By being the first book translated from Portuguese to win, A General Theory of Oblivion makes a powerful case for Lusophone literature in a sphere dominated by Anglophone and Francophone writing.

In 2007, Agualusa became the first African to win the Independent Foreign Fiction Prize for his The Book of Chameleons.

Congratulations to Jose Eduardo Agualusa!

 

Correction: The first version of this post incorrectly stated that Agualusa is the first African to win the International Dublin Literary Award. Agualusa is the second, behind Tahar Ben Jelloun. We apologize for that error.

Tags: , , , ,

About Otosirieze Obi-Young

View all posts by Otosirieze Obi-Young
Otosirieze Obi-Young was born in Aba, Nigeria and attended the University of Nigeria, Nsukka. A finalist for the 2016 Miles Morland Writing Scholarship, his short stories include: “A Tenderer Blessing,” which appears in Transition Magazine and was nominated for a Pushcart Prize in 2015; “Mulumba,” which appears in The Threepenny Review; and “You Sing of a Longing,” which was shortlisted for the inaugural Gerald Kraak Award and appears in Pride and Prejudice, an anthology by The Jacana Literary Foundation and The Other Foundation. His essays appear in Interdisciplinary Academic Essays and in Brittle Paper where he is Deputy Editor. His interviews appear in Africa in Dialogue, Bakwa Magazine, SPRINNG, and Dwartonline. He is the editor of the Art Naija Series, a sequence of themed e-anthologies of writing and visual art exploring different aspects of Nigerianness. The first, Enter Naija: The Book of Places (October 2016), focuses on Nigerian cities. The second, Work Naija: The Book of Vocations (June 2017), focuses on professions in Nigeria. A postgraduate student of African Studies, he currently teaches English at Godfrey Okoye University, Enugu, Nigeria. When bored, he blogs pop culture at naijakulture.blogspot.com or just Googles Rihanna.

No comments yet.

Leave a Reply

I hold a doctorate in English from Duke University and recently joined the Marquette University English faculty as an Assistant Professor. I love teaching African fiction and contemporary British novels. Brittle Paper is the virtual space/station where I play and experiment with ideas on how to reinvent African fiction and literary culture.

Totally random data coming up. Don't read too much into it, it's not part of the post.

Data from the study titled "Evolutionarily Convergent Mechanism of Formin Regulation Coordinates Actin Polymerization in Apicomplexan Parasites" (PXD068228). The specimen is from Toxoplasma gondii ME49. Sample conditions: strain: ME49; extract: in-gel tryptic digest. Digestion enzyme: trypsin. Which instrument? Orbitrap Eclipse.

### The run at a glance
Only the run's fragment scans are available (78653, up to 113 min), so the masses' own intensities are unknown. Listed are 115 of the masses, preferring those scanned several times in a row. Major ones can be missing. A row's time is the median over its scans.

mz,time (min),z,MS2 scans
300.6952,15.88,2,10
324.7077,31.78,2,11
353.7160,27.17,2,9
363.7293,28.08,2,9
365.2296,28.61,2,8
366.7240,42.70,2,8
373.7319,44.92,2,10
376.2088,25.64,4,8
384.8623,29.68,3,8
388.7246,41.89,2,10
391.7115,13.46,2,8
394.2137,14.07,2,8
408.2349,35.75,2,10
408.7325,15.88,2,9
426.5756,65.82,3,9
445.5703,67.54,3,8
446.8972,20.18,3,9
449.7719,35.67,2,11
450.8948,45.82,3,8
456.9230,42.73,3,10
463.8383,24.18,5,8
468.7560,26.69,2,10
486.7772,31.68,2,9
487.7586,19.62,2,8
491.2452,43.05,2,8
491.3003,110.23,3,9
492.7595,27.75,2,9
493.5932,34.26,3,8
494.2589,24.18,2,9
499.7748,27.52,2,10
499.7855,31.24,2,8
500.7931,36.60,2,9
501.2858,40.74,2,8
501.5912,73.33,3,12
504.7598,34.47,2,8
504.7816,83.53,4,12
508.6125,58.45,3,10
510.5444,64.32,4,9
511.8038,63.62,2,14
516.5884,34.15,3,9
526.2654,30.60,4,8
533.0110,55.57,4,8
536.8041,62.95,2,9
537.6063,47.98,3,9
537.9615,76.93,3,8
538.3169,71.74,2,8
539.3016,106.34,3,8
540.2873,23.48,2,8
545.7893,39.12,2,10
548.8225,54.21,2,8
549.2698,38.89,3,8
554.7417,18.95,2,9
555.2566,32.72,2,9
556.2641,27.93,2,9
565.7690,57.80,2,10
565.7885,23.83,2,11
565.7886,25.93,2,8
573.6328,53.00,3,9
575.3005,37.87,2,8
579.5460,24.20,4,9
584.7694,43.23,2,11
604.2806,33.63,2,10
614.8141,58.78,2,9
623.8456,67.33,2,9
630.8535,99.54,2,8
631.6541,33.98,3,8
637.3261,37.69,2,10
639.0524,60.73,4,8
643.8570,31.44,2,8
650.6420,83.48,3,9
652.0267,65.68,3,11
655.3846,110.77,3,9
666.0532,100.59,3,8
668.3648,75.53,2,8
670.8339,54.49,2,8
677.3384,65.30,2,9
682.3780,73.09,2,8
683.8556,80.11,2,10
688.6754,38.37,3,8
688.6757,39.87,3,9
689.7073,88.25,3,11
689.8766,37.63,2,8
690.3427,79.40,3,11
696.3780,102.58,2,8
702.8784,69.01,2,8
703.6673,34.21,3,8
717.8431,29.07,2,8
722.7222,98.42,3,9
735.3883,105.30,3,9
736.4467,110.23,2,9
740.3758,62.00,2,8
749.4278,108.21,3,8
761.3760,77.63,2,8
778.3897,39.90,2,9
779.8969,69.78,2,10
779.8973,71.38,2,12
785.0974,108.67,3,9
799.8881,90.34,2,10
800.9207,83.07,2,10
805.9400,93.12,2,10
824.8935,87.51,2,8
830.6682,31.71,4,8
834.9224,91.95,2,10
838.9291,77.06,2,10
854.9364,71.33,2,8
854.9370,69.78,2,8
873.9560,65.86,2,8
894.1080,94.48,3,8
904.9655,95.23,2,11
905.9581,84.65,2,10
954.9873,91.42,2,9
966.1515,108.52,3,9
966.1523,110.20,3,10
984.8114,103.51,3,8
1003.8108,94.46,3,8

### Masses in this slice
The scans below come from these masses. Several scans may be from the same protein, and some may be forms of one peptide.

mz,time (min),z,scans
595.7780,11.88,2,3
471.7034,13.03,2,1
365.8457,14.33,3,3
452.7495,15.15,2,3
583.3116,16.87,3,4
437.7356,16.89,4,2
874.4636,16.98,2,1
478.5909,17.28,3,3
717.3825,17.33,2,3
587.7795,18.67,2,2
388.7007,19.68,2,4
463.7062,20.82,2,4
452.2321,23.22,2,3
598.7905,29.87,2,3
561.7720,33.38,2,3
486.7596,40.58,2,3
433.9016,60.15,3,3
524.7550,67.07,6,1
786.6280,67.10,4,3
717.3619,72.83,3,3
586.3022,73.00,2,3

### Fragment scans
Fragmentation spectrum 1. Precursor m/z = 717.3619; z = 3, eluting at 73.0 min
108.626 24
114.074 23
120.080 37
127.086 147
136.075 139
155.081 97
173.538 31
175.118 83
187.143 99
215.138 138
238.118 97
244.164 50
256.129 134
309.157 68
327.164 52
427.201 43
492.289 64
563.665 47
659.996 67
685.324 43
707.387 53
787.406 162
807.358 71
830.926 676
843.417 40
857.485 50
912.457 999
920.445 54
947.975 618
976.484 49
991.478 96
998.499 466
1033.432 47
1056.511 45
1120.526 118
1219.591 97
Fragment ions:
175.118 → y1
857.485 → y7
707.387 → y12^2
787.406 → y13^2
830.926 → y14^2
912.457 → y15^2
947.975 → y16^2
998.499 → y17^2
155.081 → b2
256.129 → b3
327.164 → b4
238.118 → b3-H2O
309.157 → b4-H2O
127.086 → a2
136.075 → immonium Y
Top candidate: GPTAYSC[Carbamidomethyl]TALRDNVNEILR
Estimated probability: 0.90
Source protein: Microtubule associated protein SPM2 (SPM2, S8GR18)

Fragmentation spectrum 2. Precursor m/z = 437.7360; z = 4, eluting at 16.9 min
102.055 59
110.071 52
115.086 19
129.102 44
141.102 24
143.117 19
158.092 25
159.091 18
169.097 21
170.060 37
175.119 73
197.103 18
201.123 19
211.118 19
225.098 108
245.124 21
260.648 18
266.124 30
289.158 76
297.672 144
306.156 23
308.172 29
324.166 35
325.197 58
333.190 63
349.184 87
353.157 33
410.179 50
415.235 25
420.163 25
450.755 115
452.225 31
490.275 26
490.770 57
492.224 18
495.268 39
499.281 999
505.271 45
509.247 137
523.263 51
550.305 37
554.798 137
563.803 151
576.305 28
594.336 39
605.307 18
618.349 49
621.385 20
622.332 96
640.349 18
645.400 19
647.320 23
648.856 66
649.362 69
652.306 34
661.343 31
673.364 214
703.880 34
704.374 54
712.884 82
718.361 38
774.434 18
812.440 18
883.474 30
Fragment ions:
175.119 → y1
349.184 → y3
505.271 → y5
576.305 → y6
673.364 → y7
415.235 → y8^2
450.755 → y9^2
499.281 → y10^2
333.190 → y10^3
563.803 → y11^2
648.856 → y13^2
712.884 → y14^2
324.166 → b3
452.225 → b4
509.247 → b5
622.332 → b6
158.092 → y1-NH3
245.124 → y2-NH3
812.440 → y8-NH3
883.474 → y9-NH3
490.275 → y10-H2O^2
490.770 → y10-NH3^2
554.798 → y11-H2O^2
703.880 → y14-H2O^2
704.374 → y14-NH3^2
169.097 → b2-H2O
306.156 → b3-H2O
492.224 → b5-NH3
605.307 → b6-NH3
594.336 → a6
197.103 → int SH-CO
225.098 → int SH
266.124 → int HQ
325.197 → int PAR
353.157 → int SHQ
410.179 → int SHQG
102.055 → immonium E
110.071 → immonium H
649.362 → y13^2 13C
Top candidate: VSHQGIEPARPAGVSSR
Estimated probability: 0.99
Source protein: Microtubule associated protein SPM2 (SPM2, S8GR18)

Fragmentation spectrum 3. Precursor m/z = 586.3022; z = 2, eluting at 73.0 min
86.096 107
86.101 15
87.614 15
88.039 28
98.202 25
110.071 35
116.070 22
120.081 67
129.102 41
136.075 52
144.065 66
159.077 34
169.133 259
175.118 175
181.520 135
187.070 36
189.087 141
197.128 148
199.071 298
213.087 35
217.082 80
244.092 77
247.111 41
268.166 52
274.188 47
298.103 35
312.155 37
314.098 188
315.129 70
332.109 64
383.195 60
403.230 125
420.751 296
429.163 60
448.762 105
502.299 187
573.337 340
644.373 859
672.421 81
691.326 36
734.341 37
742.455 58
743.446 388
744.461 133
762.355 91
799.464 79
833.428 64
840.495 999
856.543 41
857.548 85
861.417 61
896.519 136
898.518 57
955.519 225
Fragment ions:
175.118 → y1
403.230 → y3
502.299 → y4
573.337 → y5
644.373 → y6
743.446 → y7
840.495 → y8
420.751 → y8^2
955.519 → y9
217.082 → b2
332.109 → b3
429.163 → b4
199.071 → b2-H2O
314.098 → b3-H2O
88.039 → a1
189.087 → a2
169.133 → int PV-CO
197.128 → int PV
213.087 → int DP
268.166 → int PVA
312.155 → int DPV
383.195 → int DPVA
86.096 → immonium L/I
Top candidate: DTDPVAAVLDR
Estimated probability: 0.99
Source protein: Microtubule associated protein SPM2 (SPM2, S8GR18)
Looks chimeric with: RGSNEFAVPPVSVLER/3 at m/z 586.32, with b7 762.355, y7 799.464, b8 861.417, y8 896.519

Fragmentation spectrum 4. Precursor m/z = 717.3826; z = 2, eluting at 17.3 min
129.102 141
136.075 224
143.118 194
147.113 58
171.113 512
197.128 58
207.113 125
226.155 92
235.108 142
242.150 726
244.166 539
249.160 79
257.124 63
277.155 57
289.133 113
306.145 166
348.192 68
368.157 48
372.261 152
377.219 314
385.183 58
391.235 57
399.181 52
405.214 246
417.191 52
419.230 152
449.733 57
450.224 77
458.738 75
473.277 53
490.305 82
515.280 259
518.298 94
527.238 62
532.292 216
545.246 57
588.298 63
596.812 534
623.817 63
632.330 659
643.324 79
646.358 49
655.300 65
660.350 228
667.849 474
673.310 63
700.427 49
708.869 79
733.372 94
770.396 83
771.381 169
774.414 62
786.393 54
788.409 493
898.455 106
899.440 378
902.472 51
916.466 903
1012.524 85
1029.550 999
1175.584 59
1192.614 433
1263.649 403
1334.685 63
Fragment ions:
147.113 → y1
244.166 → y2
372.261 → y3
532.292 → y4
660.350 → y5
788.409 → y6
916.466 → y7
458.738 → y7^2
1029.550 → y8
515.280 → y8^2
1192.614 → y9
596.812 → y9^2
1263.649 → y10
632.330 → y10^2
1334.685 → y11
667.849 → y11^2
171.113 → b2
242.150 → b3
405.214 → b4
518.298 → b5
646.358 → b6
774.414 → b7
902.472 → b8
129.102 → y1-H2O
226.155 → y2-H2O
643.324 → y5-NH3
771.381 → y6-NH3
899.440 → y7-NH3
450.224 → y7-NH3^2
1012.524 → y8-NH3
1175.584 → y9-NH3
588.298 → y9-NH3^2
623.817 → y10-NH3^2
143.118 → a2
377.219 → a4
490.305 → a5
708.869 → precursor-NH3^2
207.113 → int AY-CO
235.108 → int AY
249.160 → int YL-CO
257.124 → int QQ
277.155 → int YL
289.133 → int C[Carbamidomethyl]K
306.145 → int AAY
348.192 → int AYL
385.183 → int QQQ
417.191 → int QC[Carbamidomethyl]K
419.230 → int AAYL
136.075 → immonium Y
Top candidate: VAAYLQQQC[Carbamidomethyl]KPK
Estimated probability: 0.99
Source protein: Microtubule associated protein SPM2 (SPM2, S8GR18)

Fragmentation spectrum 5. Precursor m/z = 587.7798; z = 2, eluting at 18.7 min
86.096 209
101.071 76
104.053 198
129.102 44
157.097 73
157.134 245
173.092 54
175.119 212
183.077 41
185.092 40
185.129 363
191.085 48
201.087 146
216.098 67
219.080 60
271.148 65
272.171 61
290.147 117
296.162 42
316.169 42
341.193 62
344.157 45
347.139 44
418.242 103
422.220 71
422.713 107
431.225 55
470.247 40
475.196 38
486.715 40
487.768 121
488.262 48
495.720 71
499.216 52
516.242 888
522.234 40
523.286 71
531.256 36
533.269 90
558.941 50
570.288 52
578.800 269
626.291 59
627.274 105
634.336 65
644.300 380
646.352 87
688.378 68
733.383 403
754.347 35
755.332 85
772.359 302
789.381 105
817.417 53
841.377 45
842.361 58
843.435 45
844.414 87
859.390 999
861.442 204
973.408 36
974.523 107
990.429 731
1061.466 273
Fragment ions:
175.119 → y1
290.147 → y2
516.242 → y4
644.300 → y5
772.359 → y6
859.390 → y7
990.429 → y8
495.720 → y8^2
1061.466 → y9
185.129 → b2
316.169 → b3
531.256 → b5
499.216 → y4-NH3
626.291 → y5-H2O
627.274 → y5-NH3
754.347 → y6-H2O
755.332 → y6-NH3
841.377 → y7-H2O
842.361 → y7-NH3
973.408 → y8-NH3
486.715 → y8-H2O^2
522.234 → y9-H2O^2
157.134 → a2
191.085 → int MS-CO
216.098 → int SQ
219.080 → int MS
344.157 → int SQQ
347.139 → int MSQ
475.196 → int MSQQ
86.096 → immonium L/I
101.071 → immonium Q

Monthly Newsletter!

Subscribe for African literature news, and receive a free copy of our
"Guide to African Novels."

Archives

A Kenyan Tank Engine Joins The Hit Children’s TV Show Thomas & Friends

nintchdbpict000360191926

Thomas the Tank Engine is the fictional character in Reverent Wilbert Awdry’s The Railway Series about steam locomotives. Thomas who […]

The Fall of the Gods | Chapter 6: Ise | by Anthony Azekwoh | #TFOG

anthony-Azekwoh-fall-of-the-gods-1-e1502690904876

Ebe onye dara ka chi ya kwaturu ya. Where one falls is where his god pushed him down. *** Emeka […]

Our Favorite Sci-Fi Filmmaker Wanuri Kahiu Publishes a Children’s Book

wanuri kahiu wooden camel 2

For those of you who are desperately and constantly in search of African children’s books, Wanuri Kahiu’s recent collaboration with […]

Akwaeke Emezi and Uzodinma Had a Moment

Screen Shot 2017-10-06 at 5.14.25 PM

Akwaeke Emezi is, in more ways than one, the writer we all want to be. Her debut novel is still […]

An Ode to Depression | Victor Enite Abu

14395331431_1727aab52d_o

Some mornings, getting out of bed feels like carrying ten bags of cement. Other mornings, you float through space, watching […]

The Brittle Paper Award for Essays/Think Pieces: Meet the Nominees

billy kahora

To mark our seventh anniversary on August 1, 2017, we announced the inaugural Brittle Paper Literary Awards, to recognize the finest, original pieces of […]

Thanks for signing up!

Never miss out on new posts. Subscribe to a digest, too:

No thanks, I only want the monthly newsletter.